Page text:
Eschatology The Last Days Have Begun

The last days began already with the work of Jesus Christ in his death, resurrection and ascension

“The death and resurrection of Christ marked an eschatological event in advance of the end of all things. So, for the New Testament it is not as if the kingdom was offered only to be postponed. A postponed kingdom or eschatology is false according to Scripture.”


I want to start this little essay by asking a somewhat provocative question: “When does eschatology begin?” Eschatology is a fancy little theological word that means the doctrine of the last things. Another way of putting the question to you is: “When do the last days begin?”

In evangelicalism, options of the end times abound. On the millennium, you can be pre-millennial, a-millennial or post-millennial. If you are pre-millennial, you can be pre-trib, post-trib, mid-trib, pre-wrath rapture and maybe some yet undiscovered combination. As one cartoonist portrayed it, Jesus himself might well look at the complex eschatological landscape with all its charts and quip “I’d come back just as soon as I can figure out when.”

So we return to our question: “when do the last days begin?” The Biblical answer is surprisingly and, given today’s climate, controversially but nonetheless resoundingly: the last days began already with the work of Jesus Christ in his death, resurrection and ascension. If we are going to follow Scripture, we should not look to the future and say “when do they start” but instead we should be looking to the past and saying, “How did they already start?”

When discussing eschatology, we should start with Jesus’ message. Jesus began his preaching with the proclamation that “the Kingdom of God/heaven is at hand.” His driving out of demons showed us the kingdom of God had come (Matt. 12:28). The kingdom of God/heaven can be defined as the ‘reign of God.’ This reign of God is the promise of the Old Testament manifest in the Son of David. This reign will triumph over the whole world, defeat evil and be an imminent administration of eternal sovereign rule that God has always exercised. In this respect, the ‘kingdom of God’ is an eschatological event–a climax of the end time promises of God wherein God draws near.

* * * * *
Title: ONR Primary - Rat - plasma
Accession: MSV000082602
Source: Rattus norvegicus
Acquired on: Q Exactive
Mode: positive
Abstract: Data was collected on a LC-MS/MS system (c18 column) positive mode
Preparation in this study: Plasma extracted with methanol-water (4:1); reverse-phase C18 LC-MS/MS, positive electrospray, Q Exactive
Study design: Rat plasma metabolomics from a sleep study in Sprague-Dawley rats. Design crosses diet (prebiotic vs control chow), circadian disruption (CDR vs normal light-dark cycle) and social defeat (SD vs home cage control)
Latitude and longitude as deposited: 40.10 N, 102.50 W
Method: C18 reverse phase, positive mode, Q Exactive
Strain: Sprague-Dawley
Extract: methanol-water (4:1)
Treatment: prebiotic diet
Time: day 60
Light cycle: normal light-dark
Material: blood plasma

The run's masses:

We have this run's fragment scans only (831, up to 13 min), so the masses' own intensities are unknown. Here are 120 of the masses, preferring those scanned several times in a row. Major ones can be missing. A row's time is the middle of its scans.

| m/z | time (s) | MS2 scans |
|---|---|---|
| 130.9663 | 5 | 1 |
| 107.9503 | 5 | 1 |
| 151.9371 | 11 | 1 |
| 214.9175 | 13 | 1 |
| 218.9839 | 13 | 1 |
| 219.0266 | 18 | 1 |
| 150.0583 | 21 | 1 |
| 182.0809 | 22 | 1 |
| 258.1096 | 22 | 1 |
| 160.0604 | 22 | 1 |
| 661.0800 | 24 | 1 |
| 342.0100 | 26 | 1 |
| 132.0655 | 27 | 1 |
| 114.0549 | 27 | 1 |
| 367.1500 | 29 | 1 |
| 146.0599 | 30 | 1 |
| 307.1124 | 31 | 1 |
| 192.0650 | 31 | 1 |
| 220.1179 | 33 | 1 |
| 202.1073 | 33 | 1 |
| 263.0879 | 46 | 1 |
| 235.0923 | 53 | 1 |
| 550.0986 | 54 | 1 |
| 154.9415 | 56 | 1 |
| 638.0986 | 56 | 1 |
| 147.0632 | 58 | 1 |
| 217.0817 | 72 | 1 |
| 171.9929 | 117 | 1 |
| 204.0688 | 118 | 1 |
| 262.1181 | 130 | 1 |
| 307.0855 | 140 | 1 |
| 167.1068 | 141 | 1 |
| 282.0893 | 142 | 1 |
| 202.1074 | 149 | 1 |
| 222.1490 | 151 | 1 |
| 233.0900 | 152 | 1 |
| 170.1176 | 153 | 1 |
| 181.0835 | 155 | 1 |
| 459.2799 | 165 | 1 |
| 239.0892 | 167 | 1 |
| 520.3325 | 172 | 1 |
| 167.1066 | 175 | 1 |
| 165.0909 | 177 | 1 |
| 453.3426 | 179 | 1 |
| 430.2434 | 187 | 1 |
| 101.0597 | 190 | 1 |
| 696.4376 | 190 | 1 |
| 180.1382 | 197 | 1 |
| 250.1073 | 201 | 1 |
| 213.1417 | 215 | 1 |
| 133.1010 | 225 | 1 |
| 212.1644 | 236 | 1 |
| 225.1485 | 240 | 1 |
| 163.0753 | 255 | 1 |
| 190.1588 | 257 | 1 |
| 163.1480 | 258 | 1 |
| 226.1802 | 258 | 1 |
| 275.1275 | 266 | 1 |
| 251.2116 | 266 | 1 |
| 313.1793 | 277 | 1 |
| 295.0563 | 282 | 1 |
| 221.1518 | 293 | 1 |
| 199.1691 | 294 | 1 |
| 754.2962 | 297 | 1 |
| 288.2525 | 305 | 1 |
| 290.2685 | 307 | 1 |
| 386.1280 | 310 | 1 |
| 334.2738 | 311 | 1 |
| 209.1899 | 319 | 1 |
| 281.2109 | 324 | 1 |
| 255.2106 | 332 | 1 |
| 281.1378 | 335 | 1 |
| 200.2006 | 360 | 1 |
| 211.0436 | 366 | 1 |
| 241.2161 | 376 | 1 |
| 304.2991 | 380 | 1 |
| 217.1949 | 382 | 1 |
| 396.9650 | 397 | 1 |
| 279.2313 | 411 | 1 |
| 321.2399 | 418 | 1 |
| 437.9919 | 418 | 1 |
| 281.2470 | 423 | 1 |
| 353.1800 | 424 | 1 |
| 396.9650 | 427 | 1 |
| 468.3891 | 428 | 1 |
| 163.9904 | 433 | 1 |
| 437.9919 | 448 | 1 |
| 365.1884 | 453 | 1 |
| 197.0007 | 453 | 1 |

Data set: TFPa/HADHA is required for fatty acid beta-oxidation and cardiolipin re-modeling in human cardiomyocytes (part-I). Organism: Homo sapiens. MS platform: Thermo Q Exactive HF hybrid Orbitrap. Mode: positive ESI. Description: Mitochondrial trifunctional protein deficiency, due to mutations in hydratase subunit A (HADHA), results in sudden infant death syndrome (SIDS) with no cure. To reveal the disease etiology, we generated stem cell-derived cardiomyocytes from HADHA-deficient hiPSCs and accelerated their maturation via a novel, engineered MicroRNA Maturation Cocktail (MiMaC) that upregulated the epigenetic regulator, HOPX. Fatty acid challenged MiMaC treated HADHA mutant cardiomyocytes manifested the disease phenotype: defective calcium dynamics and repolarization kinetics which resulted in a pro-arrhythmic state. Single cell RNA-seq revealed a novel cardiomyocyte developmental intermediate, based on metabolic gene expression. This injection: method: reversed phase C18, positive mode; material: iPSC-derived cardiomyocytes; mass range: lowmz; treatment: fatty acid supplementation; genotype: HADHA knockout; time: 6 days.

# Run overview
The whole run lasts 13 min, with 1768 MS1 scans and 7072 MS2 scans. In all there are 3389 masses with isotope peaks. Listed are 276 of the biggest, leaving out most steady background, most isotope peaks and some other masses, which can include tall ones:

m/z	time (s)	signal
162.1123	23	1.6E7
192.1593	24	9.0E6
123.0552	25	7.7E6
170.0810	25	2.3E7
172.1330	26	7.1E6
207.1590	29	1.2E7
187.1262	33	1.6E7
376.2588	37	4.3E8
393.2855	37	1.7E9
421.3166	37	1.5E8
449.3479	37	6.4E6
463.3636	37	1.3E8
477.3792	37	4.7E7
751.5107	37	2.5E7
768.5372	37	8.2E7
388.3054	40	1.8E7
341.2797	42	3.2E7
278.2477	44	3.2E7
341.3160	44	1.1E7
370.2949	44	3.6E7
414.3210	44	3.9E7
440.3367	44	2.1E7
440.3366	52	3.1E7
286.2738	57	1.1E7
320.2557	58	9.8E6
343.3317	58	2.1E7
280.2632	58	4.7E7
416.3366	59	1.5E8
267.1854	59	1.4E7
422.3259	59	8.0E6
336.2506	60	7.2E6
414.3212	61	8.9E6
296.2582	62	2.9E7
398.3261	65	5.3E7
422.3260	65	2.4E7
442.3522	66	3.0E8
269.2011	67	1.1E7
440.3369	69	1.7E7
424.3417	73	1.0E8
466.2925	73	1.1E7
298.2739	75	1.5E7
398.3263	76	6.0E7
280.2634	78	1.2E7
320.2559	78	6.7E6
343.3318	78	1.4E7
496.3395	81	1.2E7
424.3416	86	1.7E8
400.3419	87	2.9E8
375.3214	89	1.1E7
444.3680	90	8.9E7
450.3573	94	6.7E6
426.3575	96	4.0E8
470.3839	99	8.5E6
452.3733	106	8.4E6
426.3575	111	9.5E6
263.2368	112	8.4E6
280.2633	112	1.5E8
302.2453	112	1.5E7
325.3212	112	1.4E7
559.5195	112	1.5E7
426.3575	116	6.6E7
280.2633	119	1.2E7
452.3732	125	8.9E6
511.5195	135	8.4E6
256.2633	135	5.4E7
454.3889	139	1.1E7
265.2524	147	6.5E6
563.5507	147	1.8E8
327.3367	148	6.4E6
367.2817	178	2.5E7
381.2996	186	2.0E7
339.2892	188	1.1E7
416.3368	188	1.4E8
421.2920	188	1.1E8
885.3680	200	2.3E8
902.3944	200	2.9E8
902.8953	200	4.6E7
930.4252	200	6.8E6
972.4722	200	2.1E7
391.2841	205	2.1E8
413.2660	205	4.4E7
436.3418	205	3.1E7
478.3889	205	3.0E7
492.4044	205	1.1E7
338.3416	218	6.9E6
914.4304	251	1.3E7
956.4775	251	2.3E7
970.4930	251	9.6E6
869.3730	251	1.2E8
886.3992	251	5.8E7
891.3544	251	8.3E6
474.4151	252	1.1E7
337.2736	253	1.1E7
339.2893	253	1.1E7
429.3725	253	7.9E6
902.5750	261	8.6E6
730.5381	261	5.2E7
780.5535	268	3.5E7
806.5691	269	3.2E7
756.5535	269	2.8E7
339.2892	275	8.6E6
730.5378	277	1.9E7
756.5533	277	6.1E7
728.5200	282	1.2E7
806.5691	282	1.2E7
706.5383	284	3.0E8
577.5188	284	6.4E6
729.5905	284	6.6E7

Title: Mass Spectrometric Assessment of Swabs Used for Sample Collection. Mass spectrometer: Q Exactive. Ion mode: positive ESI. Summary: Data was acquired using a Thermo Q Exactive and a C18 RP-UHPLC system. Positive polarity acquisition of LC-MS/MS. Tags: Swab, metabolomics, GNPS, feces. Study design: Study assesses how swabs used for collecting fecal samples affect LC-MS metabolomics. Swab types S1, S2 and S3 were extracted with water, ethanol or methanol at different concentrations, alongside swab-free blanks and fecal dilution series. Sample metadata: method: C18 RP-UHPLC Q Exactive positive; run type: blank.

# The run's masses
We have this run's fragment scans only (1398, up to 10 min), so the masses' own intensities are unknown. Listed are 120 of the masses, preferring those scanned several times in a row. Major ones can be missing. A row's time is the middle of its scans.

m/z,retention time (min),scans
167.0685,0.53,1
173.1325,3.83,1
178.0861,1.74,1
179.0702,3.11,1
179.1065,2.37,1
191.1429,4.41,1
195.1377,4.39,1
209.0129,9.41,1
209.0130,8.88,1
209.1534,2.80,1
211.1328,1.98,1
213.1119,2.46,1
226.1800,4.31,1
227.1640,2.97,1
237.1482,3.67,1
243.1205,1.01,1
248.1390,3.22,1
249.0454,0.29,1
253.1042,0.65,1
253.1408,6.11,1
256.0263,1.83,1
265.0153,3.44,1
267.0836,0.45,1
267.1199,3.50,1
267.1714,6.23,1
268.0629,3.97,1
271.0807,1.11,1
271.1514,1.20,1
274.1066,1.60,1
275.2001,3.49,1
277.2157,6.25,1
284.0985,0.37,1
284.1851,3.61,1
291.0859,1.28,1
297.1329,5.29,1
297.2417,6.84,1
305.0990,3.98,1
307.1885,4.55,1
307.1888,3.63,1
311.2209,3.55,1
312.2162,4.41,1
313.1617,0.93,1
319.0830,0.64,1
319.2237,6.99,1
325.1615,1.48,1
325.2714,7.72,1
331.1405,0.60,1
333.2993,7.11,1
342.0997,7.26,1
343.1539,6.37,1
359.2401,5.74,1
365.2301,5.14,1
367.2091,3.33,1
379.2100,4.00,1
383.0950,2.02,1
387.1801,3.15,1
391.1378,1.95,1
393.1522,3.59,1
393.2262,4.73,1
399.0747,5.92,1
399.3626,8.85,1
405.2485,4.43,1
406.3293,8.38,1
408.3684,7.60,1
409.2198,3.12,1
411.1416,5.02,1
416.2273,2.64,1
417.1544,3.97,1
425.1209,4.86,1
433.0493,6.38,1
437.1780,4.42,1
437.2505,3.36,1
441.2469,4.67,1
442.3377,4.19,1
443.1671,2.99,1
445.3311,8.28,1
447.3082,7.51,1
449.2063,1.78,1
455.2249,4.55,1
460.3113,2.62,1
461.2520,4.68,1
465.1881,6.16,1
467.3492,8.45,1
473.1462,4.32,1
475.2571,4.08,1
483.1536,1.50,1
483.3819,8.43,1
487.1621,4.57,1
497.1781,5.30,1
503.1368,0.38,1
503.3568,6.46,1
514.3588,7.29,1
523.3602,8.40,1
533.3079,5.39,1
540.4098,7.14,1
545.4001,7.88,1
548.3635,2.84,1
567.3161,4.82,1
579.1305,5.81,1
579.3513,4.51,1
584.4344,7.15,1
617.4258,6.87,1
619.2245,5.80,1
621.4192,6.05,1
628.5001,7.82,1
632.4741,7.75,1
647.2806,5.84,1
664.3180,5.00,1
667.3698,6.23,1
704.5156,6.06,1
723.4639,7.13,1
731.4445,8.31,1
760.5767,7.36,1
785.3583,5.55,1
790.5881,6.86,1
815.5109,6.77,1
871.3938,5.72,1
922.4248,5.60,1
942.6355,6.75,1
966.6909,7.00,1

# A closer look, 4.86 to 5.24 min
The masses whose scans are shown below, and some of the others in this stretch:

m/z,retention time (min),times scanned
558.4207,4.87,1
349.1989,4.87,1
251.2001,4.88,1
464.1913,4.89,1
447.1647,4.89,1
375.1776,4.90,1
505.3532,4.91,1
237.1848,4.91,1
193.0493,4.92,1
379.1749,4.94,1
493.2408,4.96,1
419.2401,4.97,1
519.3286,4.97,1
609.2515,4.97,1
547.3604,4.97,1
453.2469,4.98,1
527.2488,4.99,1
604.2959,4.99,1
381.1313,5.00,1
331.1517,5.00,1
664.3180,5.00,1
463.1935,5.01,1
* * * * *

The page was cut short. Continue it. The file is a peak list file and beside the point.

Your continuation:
The Old Testament saints believed that history moved in straight line. It was not cyclical based on crop cycles, calendars or repeated patterns like pagans and Greeks thought.  While the calendar of the Old Testament repeated feast and sacrifices, these were anticipatory of the once for all climax at the end of the age. They expected history to have an end or goal. Specifically “this present evil age” would give way to “the age to come.” Evil would be undone and God’s reign would be present. But Jesus starts his ministry by telling us “the kingdom of God has come” meaning the age to come is dawning or breaking into history with his work. History is on the cusp of its intended climax. His work ushers this in bringing to fulfillment.

When later New Testament writers look at what has happened in Jesus, they show us that the promised last days have dawned. Peter tells us by quoting Joel 2 that in the events of Pentecost the last days have dawned (Acts 2:17). Hebrews begins by recounting how the climax of God’s revelation is in the Son: “in these last days he has spoken to us by his Son.” It is the New Covenant which is the covenant of the last days (Heb. 8:8,10; 10:15-18).  Christ’s sacrifice on the cross comes now “once at the consummation of the ages” (Heb. 9:26). Paul records that Jesus was born of the woman “in the fullness of time,” language that denotes the eschatological climax of God’s historical program. 1 Corinthians 10:11 tells present day believers that the Old Testament is for “our instruction on whom the end of the ages has come.”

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